Journal of Applied Missiology, Volume 1, Number 1



Oklahoma Christian University
Oklahoma City, Oklahoma

Eastern Europe is inhabited mostly with a large ethnic group of Slavic nations. There are 12 nations in the Slavic world. Three are in the Soviet Union: Russians, Byelorussians and Ukrainians. Two are in Czechoslovakia: Czech and Slovaks. Five of them are in Yugoslavia: Slovenians, Croatians, Serbians, Macedonians and Montenegrians. The remaining are the Poles in Poland and the Bulgarians in Bulgaria. Inhabitants of Hungary, Rumania and Albania are not of Slavic origin, as well as other nations of Soviet Union, beside Russians, Byelorussians and Ukrainians. There are three dominant religious influences in the Slavic world: Roman Catholicism, Eastern Orthodoxy and Islam.

Why should the world of Eastern Europe be a challenge to Christians? Jesus said the words which should be repeated many times, "Go into all the world and preach the Gospel to all creation." When we look at the Eastern European nations, we are reminded of the words of Jesus, "The harvest is plentiful but the workers are few. Ask the Lord of the Harvest, therefore, to send out workers into his harvest field."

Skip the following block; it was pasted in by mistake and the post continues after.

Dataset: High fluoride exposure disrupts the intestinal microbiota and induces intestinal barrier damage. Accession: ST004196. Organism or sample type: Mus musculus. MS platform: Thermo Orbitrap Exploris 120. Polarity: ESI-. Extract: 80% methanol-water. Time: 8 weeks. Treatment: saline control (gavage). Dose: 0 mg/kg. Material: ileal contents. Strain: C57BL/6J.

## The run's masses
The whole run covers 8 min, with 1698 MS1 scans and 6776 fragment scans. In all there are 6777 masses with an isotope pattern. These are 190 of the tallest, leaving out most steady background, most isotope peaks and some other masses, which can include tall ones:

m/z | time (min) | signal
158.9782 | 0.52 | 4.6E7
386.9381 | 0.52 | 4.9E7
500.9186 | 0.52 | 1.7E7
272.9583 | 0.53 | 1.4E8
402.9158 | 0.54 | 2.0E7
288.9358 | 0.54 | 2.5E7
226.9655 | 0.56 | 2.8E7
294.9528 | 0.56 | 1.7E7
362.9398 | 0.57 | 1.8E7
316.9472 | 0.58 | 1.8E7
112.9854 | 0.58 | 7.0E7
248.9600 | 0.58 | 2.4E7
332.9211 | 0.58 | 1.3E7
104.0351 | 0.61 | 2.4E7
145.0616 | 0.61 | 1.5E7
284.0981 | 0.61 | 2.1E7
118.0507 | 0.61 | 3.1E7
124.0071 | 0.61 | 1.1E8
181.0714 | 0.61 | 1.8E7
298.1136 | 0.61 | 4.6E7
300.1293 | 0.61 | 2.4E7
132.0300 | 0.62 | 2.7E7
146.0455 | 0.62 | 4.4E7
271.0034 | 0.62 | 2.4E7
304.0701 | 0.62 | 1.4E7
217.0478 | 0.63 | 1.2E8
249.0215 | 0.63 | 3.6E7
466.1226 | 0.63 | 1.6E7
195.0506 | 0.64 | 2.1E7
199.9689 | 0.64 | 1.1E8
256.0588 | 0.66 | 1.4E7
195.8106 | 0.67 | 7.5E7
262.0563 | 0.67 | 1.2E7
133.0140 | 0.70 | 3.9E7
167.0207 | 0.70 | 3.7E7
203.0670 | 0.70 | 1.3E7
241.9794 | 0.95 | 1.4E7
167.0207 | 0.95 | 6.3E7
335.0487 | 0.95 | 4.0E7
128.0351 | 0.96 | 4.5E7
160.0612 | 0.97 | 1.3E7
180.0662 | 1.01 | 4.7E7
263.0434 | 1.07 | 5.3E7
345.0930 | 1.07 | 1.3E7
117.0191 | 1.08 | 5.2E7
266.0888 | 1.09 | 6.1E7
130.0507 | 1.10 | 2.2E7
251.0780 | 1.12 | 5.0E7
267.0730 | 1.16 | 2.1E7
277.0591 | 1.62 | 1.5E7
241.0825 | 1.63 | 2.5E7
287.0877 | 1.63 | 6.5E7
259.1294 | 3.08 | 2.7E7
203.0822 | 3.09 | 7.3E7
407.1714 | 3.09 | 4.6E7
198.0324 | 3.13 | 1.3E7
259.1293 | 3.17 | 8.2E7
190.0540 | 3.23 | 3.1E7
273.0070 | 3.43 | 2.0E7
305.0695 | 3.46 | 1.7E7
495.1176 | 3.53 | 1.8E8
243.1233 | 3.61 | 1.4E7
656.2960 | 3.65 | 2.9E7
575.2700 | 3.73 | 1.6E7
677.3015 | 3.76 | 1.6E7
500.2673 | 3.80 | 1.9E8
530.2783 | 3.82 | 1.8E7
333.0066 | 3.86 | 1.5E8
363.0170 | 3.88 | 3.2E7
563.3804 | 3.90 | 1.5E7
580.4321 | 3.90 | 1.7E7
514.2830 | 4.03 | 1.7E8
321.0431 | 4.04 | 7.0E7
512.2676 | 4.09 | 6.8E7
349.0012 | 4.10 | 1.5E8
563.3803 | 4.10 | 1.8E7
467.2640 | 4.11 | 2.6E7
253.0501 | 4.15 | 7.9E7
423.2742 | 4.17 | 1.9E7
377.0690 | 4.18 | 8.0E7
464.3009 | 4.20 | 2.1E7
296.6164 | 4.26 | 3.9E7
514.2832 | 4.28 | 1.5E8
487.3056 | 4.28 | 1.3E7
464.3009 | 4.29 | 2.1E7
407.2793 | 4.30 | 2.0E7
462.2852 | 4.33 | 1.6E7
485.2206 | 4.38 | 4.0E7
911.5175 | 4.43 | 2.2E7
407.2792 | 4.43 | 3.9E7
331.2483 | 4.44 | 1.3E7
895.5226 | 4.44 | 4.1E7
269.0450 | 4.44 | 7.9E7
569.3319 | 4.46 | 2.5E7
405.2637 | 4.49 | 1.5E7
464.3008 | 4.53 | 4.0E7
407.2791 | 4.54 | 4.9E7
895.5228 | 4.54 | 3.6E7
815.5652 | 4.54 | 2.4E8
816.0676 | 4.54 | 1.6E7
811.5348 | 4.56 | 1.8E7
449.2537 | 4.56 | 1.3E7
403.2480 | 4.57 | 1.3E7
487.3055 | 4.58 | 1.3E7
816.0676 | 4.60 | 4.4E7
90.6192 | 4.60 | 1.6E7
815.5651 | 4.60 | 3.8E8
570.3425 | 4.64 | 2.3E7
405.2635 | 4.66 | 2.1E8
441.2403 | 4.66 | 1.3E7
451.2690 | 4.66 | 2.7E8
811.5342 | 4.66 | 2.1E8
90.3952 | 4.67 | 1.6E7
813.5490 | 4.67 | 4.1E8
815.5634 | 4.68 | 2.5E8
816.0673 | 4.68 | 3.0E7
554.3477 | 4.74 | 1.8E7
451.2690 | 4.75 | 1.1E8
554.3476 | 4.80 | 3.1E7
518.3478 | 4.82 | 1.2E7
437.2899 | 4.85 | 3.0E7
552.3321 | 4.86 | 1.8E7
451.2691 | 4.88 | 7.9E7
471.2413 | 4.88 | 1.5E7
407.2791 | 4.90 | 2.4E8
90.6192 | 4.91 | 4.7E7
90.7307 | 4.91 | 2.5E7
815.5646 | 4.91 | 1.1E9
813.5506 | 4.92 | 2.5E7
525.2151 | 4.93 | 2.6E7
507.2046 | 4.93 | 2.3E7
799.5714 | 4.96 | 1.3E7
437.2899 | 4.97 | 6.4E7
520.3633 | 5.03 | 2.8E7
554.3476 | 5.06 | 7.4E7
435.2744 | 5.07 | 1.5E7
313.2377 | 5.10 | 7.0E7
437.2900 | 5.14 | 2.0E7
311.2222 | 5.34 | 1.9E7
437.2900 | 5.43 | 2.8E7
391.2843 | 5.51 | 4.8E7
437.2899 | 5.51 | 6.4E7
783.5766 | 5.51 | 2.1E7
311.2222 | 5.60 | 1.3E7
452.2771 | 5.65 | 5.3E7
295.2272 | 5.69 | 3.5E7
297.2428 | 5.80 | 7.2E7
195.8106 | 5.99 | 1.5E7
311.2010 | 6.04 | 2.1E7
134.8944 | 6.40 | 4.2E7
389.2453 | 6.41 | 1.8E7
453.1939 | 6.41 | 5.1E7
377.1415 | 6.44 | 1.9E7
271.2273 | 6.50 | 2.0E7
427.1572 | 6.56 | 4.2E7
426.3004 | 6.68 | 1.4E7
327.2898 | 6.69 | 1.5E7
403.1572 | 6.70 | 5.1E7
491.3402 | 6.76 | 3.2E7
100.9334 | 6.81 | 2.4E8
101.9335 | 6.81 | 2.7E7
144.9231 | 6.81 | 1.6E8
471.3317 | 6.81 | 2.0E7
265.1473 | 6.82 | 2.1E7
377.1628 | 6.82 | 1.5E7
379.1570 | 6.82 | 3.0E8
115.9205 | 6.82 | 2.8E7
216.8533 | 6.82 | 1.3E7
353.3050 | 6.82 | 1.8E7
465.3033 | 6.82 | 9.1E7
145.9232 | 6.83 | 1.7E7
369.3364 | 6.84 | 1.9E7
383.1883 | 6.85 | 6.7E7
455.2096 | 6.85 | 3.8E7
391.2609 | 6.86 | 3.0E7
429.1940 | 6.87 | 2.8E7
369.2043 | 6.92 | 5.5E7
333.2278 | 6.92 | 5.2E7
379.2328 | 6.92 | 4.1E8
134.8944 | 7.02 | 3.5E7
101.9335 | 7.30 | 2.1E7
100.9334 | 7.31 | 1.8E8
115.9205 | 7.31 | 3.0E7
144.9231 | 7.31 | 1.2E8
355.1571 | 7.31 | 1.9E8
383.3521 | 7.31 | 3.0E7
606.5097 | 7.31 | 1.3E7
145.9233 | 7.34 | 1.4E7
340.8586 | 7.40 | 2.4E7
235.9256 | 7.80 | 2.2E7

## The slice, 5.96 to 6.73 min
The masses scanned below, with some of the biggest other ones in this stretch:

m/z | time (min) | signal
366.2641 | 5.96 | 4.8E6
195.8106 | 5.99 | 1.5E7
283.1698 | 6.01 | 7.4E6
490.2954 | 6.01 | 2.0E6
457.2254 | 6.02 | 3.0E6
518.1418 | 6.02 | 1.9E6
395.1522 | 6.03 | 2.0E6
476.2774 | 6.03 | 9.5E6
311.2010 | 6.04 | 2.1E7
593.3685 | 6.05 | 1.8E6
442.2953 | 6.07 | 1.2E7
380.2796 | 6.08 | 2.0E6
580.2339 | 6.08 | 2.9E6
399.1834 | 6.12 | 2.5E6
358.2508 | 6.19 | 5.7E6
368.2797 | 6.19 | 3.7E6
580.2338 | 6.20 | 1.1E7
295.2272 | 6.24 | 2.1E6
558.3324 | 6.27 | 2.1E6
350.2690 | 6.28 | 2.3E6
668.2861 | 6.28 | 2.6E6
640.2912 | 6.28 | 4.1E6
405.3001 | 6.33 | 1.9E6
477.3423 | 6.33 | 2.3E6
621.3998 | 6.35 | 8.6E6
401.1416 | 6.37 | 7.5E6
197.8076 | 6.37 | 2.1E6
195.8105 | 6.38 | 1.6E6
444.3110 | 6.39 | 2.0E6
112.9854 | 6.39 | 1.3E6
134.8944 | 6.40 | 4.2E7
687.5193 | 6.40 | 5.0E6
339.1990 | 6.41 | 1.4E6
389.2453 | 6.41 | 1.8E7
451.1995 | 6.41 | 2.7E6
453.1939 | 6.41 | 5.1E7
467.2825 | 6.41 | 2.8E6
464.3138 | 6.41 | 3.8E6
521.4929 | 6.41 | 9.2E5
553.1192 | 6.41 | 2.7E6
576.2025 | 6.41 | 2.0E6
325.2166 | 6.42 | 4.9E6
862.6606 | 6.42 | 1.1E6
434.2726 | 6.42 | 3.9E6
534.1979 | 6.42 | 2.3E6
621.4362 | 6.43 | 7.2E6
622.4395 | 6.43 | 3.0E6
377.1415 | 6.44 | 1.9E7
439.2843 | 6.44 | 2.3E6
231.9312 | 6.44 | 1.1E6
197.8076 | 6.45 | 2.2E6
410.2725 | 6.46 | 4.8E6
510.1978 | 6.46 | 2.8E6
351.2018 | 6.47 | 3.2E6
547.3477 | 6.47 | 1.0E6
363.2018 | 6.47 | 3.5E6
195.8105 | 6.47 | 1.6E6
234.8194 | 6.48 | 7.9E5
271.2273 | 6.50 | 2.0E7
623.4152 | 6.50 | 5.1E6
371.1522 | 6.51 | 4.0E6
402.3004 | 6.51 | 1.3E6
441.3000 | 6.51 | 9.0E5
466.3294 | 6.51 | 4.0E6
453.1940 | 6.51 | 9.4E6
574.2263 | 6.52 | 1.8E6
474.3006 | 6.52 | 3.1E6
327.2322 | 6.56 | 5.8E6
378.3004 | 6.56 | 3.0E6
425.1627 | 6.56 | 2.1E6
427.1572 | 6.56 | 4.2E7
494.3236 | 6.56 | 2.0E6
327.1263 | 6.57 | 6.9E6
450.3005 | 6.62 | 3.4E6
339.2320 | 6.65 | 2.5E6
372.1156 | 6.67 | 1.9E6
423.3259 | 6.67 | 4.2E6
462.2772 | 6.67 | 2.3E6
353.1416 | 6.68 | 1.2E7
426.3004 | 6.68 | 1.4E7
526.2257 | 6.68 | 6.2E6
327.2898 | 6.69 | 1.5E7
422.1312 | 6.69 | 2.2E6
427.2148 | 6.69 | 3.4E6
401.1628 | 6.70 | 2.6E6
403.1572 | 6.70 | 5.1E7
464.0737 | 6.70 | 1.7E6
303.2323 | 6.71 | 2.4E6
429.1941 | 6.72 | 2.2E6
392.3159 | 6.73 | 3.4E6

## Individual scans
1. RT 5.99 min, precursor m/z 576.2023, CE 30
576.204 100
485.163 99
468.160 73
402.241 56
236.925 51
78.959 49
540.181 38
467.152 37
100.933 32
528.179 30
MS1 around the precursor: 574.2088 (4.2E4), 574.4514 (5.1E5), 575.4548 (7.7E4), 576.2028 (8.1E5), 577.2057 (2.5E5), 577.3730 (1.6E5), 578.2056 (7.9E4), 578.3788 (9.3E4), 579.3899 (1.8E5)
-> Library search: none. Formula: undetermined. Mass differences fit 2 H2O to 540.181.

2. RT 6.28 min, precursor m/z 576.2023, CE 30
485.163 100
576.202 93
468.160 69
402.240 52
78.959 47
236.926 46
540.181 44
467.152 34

The world without the works of Tchaikovsky, Mussorgski, Chopin and Dvorak in music, without Dostoyevsky, Tolstoy, Sienkiewicz, Andric and Krleza in literature would be a poorer world today. Art, people say, is a reflection of the human soul, and the soul of the Slavic people in Eastern Europe is heavy. People of Eastern Europe need God. They need His love. They need His Living Word.

In Acts 17 Paul uses his own knowledge of the Greek history to agitate the people: "for in Him we live and move and have our being. As even some of your own poets have said, we also are His offspring." Paul was the kind of man I would like to see visiting the Slavic world, neglecting totally the good that exists there. They mention the poverty and fail to see the many valuable elements in this part of the world that could become precious tools in the hands of those who spread the Gospel.